Hu-manity wants to change the way we share data by giving people legal ownership with contractual enforcement handled on the blockchain. The first foray will be with medical data, and today the company debuted the #My31 app in Google Play and the Apple App Store.
The name refers to the company’s core belief that data ownership should be a human right. The current United Nations Declaration of Human Rights include 30 core principles. The startup is exploring the idea of making data ownership the 31st human right central to its approach and how it markets the service.
When users download the app, they can sign up for the service and set the terms and conditions of how they use their data. You may be thinking that you already control your medical data, but you’re only partly right. Medical information is protected in the U.S. under HIPAA (Health Insurance Portability and Accountability Act), but Hu-manity CEO and co-founder Richie Etwaru says that this information is being sold by a number of third parties in an anonymized fashion today, whether we know it or not.
Hu-manity’s goal is to give app users the ability to set terms of data sharing, defining who can use it, and under what conditions, even getting paid for giving access. So for example, you could decide a particular drug company could use your data, but only for a single trial for a given price, and it couldn’t sell your data to another party after the trial ends.
When you claim ownership to your data, the company assigns you a title, a legal document and all that entails.
The app uses the blockchain as an enforcement component for these rules. It chose Hyperledger Fabric as its underlying blockchain technology running on the IBM cloud. Etwaru says that they chose IBM for both technical and business reasons. “Launching with IBM brings credibility and validation to the notion that data should be human property,” he said.
As IBM’s Jerry Cuomo said, “If data is gold, then people have been stealing the gold.” A service like Hu-manity lets users define smart contracts on how to use the data, get compensated for it and enforce it all on the blockchain.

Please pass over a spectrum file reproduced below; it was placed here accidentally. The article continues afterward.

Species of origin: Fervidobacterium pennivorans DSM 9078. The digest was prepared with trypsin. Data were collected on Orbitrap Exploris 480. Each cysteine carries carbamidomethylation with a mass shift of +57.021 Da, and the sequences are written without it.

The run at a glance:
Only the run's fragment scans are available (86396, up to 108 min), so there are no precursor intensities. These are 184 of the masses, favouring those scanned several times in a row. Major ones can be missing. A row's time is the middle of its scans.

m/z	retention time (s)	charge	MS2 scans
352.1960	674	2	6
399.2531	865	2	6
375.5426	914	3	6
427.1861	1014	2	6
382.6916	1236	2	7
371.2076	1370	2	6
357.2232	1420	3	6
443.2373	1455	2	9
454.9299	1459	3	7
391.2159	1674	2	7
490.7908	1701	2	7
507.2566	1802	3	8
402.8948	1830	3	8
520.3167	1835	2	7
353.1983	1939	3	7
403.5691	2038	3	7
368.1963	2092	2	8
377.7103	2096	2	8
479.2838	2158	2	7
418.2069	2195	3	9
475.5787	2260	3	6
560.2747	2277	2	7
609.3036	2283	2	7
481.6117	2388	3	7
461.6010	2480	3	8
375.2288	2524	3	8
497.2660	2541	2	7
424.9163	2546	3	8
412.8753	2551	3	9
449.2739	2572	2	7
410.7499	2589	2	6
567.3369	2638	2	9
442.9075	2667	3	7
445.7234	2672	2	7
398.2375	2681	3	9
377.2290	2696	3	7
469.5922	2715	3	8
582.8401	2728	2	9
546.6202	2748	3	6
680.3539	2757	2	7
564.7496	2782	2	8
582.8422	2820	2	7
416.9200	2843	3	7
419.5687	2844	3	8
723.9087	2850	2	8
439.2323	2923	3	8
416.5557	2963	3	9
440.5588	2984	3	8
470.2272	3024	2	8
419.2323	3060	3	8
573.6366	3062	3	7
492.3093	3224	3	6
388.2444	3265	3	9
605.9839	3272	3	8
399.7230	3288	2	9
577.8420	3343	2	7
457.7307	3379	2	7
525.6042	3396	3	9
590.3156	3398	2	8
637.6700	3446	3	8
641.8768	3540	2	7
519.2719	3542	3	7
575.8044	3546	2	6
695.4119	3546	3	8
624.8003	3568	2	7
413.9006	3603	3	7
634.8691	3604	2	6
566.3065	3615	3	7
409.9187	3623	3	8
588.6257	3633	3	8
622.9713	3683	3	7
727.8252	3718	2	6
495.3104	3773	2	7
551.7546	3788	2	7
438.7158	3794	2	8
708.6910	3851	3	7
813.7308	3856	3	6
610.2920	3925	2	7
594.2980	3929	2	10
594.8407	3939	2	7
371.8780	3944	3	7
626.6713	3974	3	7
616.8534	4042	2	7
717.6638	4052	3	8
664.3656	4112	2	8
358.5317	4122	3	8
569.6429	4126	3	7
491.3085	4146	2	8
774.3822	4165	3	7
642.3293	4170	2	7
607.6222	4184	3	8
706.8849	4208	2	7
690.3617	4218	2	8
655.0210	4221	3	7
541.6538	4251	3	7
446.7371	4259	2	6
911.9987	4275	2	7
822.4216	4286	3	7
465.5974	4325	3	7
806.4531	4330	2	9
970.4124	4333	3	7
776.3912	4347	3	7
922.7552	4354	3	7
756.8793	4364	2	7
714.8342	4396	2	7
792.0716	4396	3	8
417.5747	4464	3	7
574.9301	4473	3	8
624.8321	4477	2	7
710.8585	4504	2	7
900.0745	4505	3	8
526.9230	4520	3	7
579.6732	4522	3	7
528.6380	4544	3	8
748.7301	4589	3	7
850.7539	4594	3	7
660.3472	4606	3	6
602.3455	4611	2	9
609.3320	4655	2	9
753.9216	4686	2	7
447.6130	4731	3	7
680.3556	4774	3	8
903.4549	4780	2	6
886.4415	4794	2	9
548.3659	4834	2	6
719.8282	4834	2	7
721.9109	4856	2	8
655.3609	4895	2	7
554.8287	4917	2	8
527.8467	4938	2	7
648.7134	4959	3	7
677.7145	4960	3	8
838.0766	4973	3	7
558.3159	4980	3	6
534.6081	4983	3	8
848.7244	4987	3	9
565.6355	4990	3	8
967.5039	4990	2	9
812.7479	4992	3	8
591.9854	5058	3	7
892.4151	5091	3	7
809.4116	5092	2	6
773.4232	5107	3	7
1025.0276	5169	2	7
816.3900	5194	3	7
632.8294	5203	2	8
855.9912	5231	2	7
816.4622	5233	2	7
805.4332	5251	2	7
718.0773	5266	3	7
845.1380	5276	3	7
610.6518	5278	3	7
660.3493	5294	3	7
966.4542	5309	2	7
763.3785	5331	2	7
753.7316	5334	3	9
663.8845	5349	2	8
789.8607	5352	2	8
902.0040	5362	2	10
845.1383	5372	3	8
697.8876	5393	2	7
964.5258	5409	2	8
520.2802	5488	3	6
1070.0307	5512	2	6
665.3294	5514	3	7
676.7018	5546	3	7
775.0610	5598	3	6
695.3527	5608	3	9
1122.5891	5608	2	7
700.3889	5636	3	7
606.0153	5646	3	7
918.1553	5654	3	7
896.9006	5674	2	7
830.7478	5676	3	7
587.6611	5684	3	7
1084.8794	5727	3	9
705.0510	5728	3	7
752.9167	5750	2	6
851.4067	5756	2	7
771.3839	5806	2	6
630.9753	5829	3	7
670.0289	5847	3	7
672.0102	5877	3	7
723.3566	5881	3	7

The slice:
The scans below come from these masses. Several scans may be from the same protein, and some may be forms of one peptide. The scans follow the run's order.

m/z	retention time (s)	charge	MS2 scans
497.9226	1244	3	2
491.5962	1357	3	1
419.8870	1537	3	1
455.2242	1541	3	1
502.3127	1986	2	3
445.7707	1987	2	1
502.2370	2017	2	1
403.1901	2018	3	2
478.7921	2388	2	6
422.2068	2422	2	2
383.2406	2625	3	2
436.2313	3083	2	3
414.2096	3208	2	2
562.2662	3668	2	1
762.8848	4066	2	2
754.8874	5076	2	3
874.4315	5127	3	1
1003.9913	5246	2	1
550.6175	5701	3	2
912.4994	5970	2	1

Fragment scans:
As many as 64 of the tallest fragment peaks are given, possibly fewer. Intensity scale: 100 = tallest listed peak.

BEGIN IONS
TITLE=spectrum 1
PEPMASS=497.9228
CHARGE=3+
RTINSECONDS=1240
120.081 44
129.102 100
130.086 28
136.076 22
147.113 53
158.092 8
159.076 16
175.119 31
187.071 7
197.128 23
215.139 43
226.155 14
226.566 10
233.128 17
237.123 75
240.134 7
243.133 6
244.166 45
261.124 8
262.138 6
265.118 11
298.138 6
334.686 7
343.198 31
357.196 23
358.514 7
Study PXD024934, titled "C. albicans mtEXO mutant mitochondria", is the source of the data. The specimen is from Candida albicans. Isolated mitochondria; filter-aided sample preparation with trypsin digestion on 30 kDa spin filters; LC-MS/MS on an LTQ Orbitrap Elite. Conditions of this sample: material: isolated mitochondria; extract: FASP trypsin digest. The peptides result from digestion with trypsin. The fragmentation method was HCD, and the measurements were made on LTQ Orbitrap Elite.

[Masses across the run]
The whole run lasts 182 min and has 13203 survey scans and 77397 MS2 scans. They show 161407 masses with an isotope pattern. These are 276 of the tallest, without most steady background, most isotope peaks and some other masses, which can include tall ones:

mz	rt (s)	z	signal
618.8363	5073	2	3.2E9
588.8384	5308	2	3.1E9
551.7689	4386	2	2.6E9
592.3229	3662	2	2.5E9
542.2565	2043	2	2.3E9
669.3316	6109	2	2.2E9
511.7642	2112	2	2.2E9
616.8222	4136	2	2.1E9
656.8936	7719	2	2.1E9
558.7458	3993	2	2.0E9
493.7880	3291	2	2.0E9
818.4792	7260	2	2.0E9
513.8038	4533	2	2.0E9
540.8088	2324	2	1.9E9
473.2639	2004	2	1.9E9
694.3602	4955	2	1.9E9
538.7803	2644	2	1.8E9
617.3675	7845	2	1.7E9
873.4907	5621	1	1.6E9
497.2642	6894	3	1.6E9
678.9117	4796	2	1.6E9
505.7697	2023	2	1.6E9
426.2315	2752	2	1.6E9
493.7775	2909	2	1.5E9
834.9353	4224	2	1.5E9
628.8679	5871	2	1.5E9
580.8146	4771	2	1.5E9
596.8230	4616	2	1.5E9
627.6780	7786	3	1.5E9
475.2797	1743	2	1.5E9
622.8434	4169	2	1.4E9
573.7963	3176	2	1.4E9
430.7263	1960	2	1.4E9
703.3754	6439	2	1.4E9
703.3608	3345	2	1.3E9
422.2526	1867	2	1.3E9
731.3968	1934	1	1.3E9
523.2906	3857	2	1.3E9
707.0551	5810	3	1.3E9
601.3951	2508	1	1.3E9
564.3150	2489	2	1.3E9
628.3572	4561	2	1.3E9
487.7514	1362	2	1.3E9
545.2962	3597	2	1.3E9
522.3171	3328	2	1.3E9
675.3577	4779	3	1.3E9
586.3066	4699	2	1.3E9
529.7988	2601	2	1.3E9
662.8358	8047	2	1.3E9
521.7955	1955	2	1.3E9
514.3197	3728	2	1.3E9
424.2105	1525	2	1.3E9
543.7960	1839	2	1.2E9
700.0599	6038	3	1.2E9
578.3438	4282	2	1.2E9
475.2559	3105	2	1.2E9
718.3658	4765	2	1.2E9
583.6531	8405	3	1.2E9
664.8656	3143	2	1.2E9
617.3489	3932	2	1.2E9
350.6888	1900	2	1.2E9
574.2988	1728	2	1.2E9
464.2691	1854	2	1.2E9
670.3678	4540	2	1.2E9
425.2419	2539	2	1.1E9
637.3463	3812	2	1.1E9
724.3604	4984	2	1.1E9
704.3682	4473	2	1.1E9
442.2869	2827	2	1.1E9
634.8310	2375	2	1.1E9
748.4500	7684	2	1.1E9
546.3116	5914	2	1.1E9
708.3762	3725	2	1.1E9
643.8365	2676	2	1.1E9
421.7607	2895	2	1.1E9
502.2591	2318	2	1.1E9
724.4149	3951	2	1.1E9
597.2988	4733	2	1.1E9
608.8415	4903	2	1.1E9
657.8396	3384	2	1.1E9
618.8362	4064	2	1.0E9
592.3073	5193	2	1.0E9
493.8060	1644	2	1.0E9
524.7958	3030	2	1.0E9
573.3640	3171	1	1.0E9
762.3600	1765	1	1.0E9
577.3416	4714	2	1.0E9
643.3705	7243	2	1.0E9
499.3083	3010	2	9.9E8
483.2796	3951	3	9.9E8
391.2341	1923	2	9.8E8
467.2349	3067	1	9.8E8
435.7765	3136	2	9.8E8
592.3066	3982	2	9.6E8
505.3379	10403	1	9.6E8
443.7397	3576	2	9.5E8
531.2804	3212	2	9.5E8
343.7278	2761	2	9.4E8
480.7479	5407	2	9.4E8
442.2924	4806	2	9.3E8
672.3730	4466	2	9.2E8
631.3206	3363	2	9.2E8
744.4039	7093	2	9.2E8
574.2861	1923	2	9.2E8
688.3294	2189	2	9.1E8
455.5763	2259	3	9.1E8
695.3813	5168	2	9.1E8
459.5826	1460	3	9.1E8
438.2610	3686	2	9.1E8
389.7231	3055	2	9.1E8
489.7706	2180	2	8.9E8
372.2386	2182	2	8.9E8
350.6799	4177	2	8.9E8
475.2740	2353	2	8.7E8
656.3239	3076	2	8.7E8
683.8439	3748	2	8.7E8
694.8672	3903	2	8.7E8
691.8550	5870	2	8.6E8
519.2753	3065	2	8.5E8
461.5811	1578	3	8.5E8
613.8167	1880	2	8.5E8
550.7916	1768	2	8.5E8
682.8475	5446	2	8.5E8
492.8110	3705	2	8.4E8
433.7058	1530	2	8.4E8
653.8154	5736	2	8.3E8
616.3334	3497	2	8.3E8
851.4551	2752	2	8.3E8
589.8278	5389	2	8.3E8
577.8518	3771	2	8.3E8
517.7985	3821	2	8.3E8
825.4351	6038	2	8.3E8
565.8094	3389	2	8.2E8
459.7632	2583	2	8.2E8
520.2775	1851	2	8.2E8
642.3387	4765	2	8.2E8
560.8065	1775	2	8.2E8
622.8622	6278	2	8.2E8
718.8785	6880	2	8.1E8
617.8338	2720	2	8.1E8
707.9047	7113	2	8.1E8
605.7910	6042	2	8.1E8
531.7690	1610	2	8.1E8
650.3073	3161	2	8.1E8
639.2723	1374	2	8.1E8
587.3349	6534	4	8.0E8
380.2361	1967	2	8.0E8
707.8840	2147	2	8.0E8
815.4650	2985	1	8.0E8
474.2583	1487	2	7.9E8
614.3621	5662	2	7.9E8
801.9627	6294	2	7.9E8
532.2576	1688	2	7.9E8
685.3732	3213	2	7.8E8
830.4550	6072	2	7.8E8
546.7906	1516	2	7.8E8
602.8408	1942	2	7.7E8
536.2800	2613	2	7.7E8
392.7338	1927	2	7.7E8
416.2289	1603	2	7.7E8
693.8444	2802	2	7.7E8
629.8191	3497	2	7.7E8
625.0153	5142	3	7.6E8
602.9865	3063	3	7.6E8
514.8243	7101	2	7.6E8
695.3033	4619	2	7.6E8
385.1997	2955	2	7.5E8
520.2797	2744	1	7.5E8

Today’s launch represents just one part of the company’s overall strategy that would require people to sign up for this app, and later for organizations like data brokers and pharmaceutical companies to join in to buy access to it.
In fact, Etwaru claims that these companies are very much on board with this idea already. Consider that they are paying for data today that is often bad or incomplete with no means to contact the data source directly. A service like Hu-manity while restricting how they use the data, would allow them to have a relationship with the owner that is lacking today, and that’s very attractive to these organizations.
Etwaru doesn’t expect this to take off like gangbusters from Day One, although he would surely be happy if it did. Instead, he sees this as a kind of movement and he hopes it will build slowly but surely, by word of mouth.
The movement metaphor will work a bit like a Kickstarter project where the first people to sign up will get access to rewards. For instance, the first 25,000 sign ups will get a premium printed title delivered to their homes for their records. By the time they reach a million users, they believe that will be enough people to represent the first cohort of users and they can begin to negotiate a cost structure with data buyers.
All of that is still down the road for now, and today’s consumer app represents the first step in what Hu-manity hopes will be a major change in how we view data ownership.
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